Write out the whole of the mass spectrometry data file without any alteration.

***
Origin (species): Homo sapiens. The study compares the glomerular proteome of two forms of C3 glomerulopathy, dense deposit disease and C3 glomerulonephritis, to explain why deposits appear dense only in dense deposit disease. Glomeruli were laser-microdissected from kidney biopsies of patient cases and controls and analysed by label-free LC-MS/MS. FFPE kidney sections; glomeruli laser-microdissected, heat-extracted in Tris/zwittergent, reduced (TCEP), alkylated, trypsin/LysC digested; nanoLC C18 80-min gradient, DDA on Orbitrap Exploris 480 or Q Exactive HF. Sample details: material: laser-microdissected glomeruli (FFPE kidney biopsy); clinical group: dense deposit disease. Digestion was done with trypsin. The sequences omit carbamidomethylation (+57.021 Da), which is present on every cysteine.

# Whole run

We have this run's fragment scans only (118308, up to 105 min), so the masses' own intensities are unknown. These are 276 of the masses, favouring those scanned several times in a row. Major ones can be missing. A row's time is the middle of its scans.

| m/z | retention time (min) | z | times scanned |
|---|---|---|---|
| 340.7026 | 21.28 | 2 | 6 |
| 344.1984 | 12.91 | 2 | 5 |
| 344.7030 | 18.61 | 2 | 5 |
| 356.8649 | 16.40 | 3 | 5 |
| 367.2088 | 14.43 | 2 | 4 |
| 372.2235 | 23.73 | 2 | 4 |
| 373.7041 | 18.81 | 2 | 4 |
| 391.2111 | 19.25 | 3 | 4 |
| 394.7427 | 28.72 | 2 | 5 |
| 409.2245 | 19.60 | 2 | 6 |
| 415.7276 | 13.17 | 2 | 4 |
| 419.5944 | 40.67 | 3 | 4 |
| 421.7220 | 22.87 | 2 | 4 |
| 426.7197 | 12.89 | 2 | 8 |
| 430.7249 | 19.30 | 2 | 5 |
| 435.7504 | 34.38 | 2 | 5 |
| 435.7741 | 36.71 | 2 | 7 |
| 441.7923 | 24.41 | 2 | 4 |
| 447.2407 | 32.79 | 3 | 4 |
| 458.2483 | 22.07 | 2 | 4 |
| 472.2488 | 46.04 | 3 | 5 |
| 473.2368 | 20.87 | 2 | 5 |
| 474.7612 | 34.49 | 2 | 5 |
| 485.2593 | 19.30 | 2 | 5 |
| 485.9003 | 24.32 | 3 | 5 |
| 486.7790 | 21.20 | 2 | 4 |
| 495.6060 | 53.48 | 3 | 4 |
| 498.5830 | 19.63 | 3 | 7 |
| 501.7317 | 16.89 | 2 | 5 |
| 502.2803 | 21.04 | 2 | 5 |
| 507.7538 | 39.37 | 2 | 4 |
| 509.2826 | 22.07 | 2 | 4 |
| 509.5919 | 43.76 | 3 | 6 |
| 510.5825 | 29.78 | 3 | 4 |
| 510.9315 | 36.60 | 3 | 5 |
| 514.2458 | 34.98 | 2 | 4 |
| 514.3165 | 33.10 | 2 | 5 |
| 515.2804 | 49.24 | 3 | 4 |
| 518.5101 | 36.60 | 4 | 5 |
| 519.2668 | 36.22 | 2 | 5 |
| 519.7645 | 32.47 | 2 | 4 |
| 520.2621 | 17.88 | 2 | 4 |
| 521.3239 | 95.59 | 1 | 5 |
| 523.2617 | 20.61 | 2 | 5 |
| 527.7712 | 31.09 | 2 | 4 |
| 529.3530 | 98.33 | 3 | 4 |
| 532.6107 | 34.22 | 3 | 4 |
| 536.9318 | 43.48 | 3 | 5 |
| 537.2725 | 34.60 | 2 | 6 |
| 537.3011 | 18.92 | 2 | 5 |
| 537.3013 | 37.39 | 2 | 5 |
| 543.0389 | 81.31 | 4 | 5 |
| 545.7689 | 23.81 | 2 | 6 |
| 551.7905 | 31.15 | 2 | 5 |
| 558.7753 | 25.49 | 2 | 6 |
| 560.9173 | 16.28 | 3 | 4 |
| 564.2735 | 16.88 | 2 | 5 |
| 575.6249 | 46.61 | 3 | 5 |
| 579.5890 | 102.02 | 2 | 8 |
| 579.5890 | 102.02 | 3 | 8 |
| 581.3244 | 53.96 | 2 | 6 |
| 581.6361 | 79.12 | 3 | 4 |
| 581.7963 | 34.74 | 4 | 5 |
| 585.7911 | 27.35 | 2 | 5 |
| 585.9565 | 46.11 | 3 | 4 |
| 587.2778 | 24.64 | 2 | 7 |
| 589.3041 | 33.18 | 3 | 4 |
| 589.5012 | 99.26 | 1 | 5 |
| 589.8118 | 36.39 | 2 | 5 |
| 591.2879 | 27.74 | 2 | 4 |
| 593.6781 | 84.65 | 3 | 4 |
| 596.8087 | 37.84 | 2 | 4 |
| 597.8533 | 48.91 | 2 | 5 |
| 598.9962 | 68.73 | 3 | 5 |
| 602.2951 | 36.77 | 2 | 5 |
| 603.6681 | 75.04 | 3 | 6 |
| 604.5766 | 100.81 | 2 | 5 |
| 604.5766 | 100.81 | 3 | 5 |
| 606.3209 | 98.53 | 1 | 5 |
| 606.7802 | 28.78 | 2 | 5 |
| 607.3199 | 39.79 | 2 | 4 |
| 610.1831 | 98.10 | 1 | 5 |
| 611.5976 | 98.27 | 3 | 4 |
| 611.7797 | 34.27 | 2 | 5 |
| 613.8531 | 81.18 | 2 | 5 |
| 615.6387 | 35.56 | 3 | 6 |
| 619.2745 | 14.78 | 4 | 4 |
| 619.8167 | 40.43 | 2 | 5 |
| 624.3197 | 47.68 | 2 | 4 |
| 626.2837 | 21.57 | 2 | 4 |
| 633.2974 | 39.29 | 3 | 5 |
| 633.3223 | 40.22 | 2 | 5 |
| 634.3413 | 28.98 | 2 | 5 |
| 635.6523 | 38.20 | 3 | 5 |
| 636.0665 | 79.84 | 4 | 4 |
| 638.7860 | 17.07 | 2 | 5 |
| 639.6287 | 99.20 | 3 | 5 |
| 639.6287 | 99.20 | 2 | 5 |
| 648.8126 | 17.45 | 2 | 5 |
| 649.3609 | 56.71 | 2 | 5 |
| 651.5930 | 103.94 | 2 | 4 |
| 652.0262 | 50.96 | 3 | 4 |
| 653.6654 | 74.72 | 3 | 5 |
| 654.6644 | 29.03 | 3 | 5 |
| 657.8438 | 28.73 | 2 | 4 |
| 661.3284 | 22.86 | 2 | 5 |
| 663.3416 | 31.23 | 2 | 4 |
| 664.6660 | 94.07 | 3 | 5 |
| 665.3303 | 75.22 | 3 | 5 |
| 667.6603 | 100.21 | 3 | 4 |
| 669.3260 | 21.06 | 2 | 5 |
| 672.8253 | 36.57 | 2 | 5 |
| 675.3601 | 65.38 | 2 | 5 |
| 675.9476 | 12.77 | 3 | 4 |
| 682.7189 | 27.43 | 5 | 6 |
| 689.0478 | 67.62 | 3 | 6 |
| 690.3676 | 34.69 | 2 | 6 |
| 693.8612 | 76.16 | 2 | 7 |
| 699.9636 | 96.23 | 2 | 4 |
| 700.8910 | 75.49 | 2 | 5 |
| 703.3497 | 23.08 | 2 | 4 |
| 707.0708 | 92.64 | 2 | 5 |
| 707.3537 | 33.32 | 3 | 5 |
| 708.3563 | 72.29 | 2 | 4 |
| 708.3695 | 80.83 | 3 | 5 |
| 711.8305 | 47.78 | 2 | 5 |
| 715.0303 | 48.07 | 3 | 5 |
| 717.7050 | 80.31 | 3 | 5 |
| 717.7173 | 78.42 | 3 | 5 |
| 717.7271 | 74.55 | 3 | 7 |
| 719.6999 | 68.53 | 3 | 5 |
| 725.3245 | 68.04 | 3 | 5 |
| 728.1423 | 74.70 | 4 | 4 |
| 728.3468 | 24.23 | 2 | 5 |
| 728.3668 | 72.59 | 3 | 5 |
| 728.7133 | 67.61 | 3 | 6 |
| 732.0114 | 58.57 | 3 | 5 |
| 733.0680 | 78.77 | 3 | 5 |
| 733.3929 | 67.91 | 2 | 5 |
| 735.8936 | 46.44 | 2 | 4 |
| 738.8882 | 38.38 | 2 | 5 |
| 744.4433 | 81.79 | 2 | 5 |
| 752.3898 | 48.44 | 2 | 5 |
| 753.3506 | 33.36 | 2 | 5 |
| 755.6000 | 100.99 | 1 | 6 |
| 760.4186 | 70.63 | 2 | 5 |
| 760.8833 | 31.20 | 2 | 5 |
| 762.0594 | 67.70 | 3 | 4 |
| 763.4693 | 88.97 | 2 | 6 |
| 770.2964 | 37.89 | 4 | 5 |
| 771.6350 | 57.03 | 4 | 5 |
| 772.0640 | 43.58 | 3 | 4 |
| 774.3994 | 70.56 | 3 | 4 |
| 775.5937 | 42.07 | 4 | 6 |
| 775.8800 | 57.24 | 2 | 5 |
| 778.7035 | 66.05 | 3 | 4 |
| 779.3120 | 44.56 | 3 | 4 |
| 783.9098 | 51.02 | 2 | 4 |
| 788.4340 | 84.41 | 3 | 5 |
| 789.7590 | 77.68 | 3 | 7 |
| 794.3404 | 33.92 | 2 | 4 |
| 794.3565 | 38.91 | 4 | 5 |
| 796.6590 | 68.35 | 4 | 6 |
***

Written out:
Origin (species): Homo sapiens. The study compares the glomerular proteome of two forms of C3 glomerulopathy, dense deposit disease and C3 glomerulonephritis, to explain why deposits appear dense only in dense deposit disease. Glomeruli were laser-microdissected from kidney biopsies of patient cases and controls and analysed by label-free LC-MS/MS. FFPE kidney sections; glomeruli laser-microdissected, heat-extracted in Tris/zwittergent, reduced (TCEP), alkylated, trypsin/LysC digested; nanoLC C18 80-min gradient, DDA on Orbitrap Exploris 480 or Q Exactive HF. Sample details: material: laser-microdissected glomeruli (FFPE kidney biopsy); clinical group: dense deposit disease. Digestion was done with trypsin. The sequences omit carbamidomethylation (+57.021 Da), which is present on every cysteine.

# Whole run

We have this run's fragment scans only (118308, up to 105 min), so the masses' own intensities are unknown. These are 276 of the masses, favouring those scanned several times in a row. Major ones can be missing. A row's time is the middle of its scans.

| m/z | retention time (min) | z | times scanned |
|---|---|---|---|
| 340.7026 | 21.28 | 2 | 6 |
| 344.1984 | 12.91 | 2 | 5 |
| 344.7030 | 18.61 | 2 | 5 |
| 356.8649 | 16.40 | 3 | 5 |
| 367.2088 | 14.43 | 2 | 4 |
| 372.2235 | 23.73 | 2 | 4 |
| 373.7041 | 18.81 | 2 | 4 |
| 391.2111 | 19.25 | 3 | 4 |
| 394.7427 | 28.72 | 2 | 5 |
| 409.2245 | 19.60 | 2 | 6 |
| 415.7276 | 13.17 | 2 | 4 |
| 419.5944 | 40.67 | 3 | 4 |
| 421.7220 | 22.87 | 2 | 4 |
| 426.7197 | 12.89 | 2 | 8 |
| 430.7249 | 19.30 | 2 | 5 |
| 435.7504 | 34.38 | 2 | 5 |
| 435.7741 | 36.71 | 2 | 7 |
| 441.7923 | 24.41 | 2 | 4 |
| 447.2407 | 32.79 | 3 | 4 |
| 458.2483 | 22.07 | 2 | 4 |
| 472.2488 | 46.04 | 3 | 5 |
| 473.2368 | 20.87 | 2 | 5 |
| 474.7612 | 34.49 | 2 | 5 |
| 485.2593 | 19.30 | 2 | 5 |
| 485.9003 | 24.32 | 3 | 5 |
| 486.7790 | 21.20 | 2 | 4 |
| 495.6060 | 53.48 | 3 | 4 |
| 498.5830 | 19.63 | 3 | 7 |
| 501.7317 | 16.89 | 2 | 5 |
| 502.2803 | 21.04 | 2 | 5 |
| 507.7538 | 39.37 | 2 | 4 |
| 509.2826 | 22.07 | 2 | 4 |
| 509.5919 | 43.76 | 3 | 6 |
| 510.5825 | 29.78 | 3 | 4 |
| 510.9315 | 36.60 | 3 | 5 |
| 514.2458 | 34.98 | 2 | 4 |
| 514.3165 | 33.10 | 2 | 5 |
| 515.2804 | 49.24 | 3 | 4 |
| 518.5101 | 36.60 | 4 | 5 |
| 519.2668 | 36.22 | 2 | 5 |
| 519.7645 | 32.47 | 2 | 4 |
| 520.2621 | 17.88 | 2 | 4 |
| 521.3239 | 95.59 | 1 | 5 |
| 523.2617 | 20.61 | 2 | 5 |
| 527.7712 | 31.09 | 2 | 4 |
| 529.3530 | 98.33 | 3 | 4 |
| 532.6107 | 34.22 | 3 | 4 |
| 536.9318 | 43.48 | 3 | 5 |
| 537.2725 | 34.60 | 2 | 6 |
| 537.3011 | 18.92 | 2 | 5 |
| 537.3013 | 37.39 | 2 | 5 |
| 543.0389 | 81.31 | 4 | 5 |
| 545.7689 | 23.81 | 2 | 6 |
| 551.7905 | 31.15 | 2 | 5 |
| 558.7753 | 25.49 | 2 | 6 |
| 560.9173 | 16.28 | 3 | 4 |
| 564.2735 | 16.88 | 2 | 5 |
| 575.6249 | 46.61 | 3 | 5 |
| 579.5890 | 102.02 | 2 | 8 |
| 579.5890 | 102.02 | 3 | 8 |
| 581.3244 | 53.96 | 2 | 6 |
| 581.6361 | 79.12 | 3 | 4 |
| 581.7963 | 34.74 | 4 | 5 |
| 585.7911 | 27.35 | 2 | 5 |
| 585.9565 | 46.11 | 3 | 4 |
| 587.2778 | 24.64 | 2 | 7 |
| 589.3041 | 33.18 | 3 | 4 |
| 589.5012 | 99.26 | 1 | 5 |
| 589.8118 | 36.39 | 2 | 5 |
| 591.2879 | 27.74 | 2 | 4 |
| 593.6781 | 84.65 | 3 | 4 |
| 596.8087 | 37.84 | 2 | 4 |
| 597.8533 | 48.91 | 2 | 5 |
| 598.9962 | 68.73 | 3 | 5 |
| 602.2951 | 36.77 | 2 | 5 |
| 603.6681 | 75.04 | 3 | 6 |
| 604.5766 | 100.81 | 2 | 5 |
| 604.5766 | 100.81 | 3 | 5 |
| 606.3209 | 98.53 | 1 | 5 |
| 606.7802 | 28.78 | 2 | 5 |
| 607.3199 | 39.79 | 2 | 4 |
| 610.1831 | 98.10 | 1 | 5 |
| 611.5976 | 98.27 | 3 | 4 |
| 611.7797 | 34.27 | 2 | 5 |
| 613.8531 | 81.18 | 2 | 5 |
| 615.6387 | 35.56 | 3 | 6 |
| 619.2745 | 14.78 | 4 | 4 |
| 619.8167 | 40.43 | 2 | 5 |
| 624.3197 | 47.68 | 2 | 4 |
| 626.2837 | 21.57 | 2 | 4 |
| 633.2974 | 39.29 | 3 | 5 |
| 633.3223 | 40.22 | 2 | 5 |
| 634.3413 | 28.98 | 2 | 5 |
| 635.6523 | 38.20 | 3 | 5 |
| 636.0665 | 79.84 | 4 | 4 |
| 638.7860 | 17.07 | 2 | 5 |
| 639.6287 | 99.20 | 3 | 5 |
| 639.6287 | 99.20 | 2 | 5 |
| 648.8126 | 17.45 | 2 | 5 |
| 649.3609 | 56.71 | 2 | 5 |
| 651.5930 | 103.94 | 2 | 4 |
| 652.0262 | 50.96 | 3 | 4 |
| 653.6654 | 74.72 | 3 | 5 |
| 654.6644 | 29.03 | 3 | 5 |
| 657.8438 | 28.73 | 2 | 4 |
| 661.3284 | 22.86 | 2 | 5 |
| 663.3416 | 31.23 | 2 | 4 |
| 664.6660 | 94.07 | 3 | 5 |
| 665.3303 | 75.22 | 3 | 5 |
| 667.6603 | 100.21 | 3 | 4 |
| 669.3260 | 21.06 | 2 | 5 |
| 672.8253 | 36.57 | 2 | 5 |
| 675.3601 | 65.38 | 2 | 5 |
| 675.9476 | 12.77 | 3 | 4 |
| 682.7189 | 27.43 | 5 | 6 |
| 689.0478 | 67.62 | 3 | 6 |
| 690.3676 | 34.69 | 2 | 6 |
| 693.8612 | 76.16 | 2 | 7 |
| 699.9636 | 96.23 | 2 | 4 |
| 700.8910 | 75.49 | 2 | 5 |
| 703.3497 | 23.08 | 2 | 4 |
| 707.0708 | 92.64 | 2 | 5 |
| 707.3537 | 33.32 | 3 | 5 |
| 708.3563 | 72.29 | 2 | 4 |
| 708.3695 | 80.83 | 3 | 5 |
| 711.8305 | 47.78 | 2 | 5 |
| 715.0303 | 48.07 | 3 | 5 |
| 717.7050 | 80.31 | 3 | 5 |
| 717.7173 | 78.42 | 3 | 5 |
| 717.7271 | 74.55 | 3 | 7 |
| 719.6999 | 68.53 | 3 | 5 |
| 725.3245 | 68.04 | 3 | 5 |
| 728.1423 | 74.70 | 4 | 4 |
| 728.3468 | 24.23 | 2 | 5 |
| 728.3668 | 72.59 | 3 | 5 |
| 728.7133 | 67.61 | 3 | 6 |
| 732.0114 | 58.57 | 3 | 5 |
| 733.0680 | 78.77 | 3 | 5 |
| 733.3929 | 67.91 | 2 | 5 |
| 735.8936 | 46.44 | 2 | 4 |
| 738.8882 | 38.38 | 2 | 5 |
| 744.4433 | 81.79 | 2 | 5 |
| 752.3898 | 48.44 | 2 | 5 |
| 753.3506 | 33.36 | 2 | 5 |
| 755.6000 | 100.99 | 1 | 6 |
| 760.4186 | 70.63 | 2 | 5 |
| 760.8833 | 31.20 | 2 | 5 |
| 762.0594 | 67.70 | 3 | 4 |
| 763.4693 | 88.97 | 2 | 6 |
| 770.2964 | 37.89 | 4 | 5 |
| 771.6350 | 57.03 | 4 | 5 |
| 772.0640 | 43.58 | 3 | 4 |
| 774.3994 | 70.56 | 3 | 4 |
| 775.5937 | 42.07 | 4 | 6 |
| 775.8800 | 57.24 | 2 | 5 |
| 778.7035 | 66.05 | 3 | 4 |
| 779.3120 | 44.56 | 3 | 4 |
| 783.9098 | 51.02 | 2 | 4 |
| 788.4340 | 84.41 | 3 | 5 |
| 789.7590 | 77.68 | 3 | 7 |
| 794.3404 | 33.92 | 2 | 4 |
| 794.3565 | 38.91 | 4 | 5 |
| 796.6590 | 68.35 | 4 | 6 |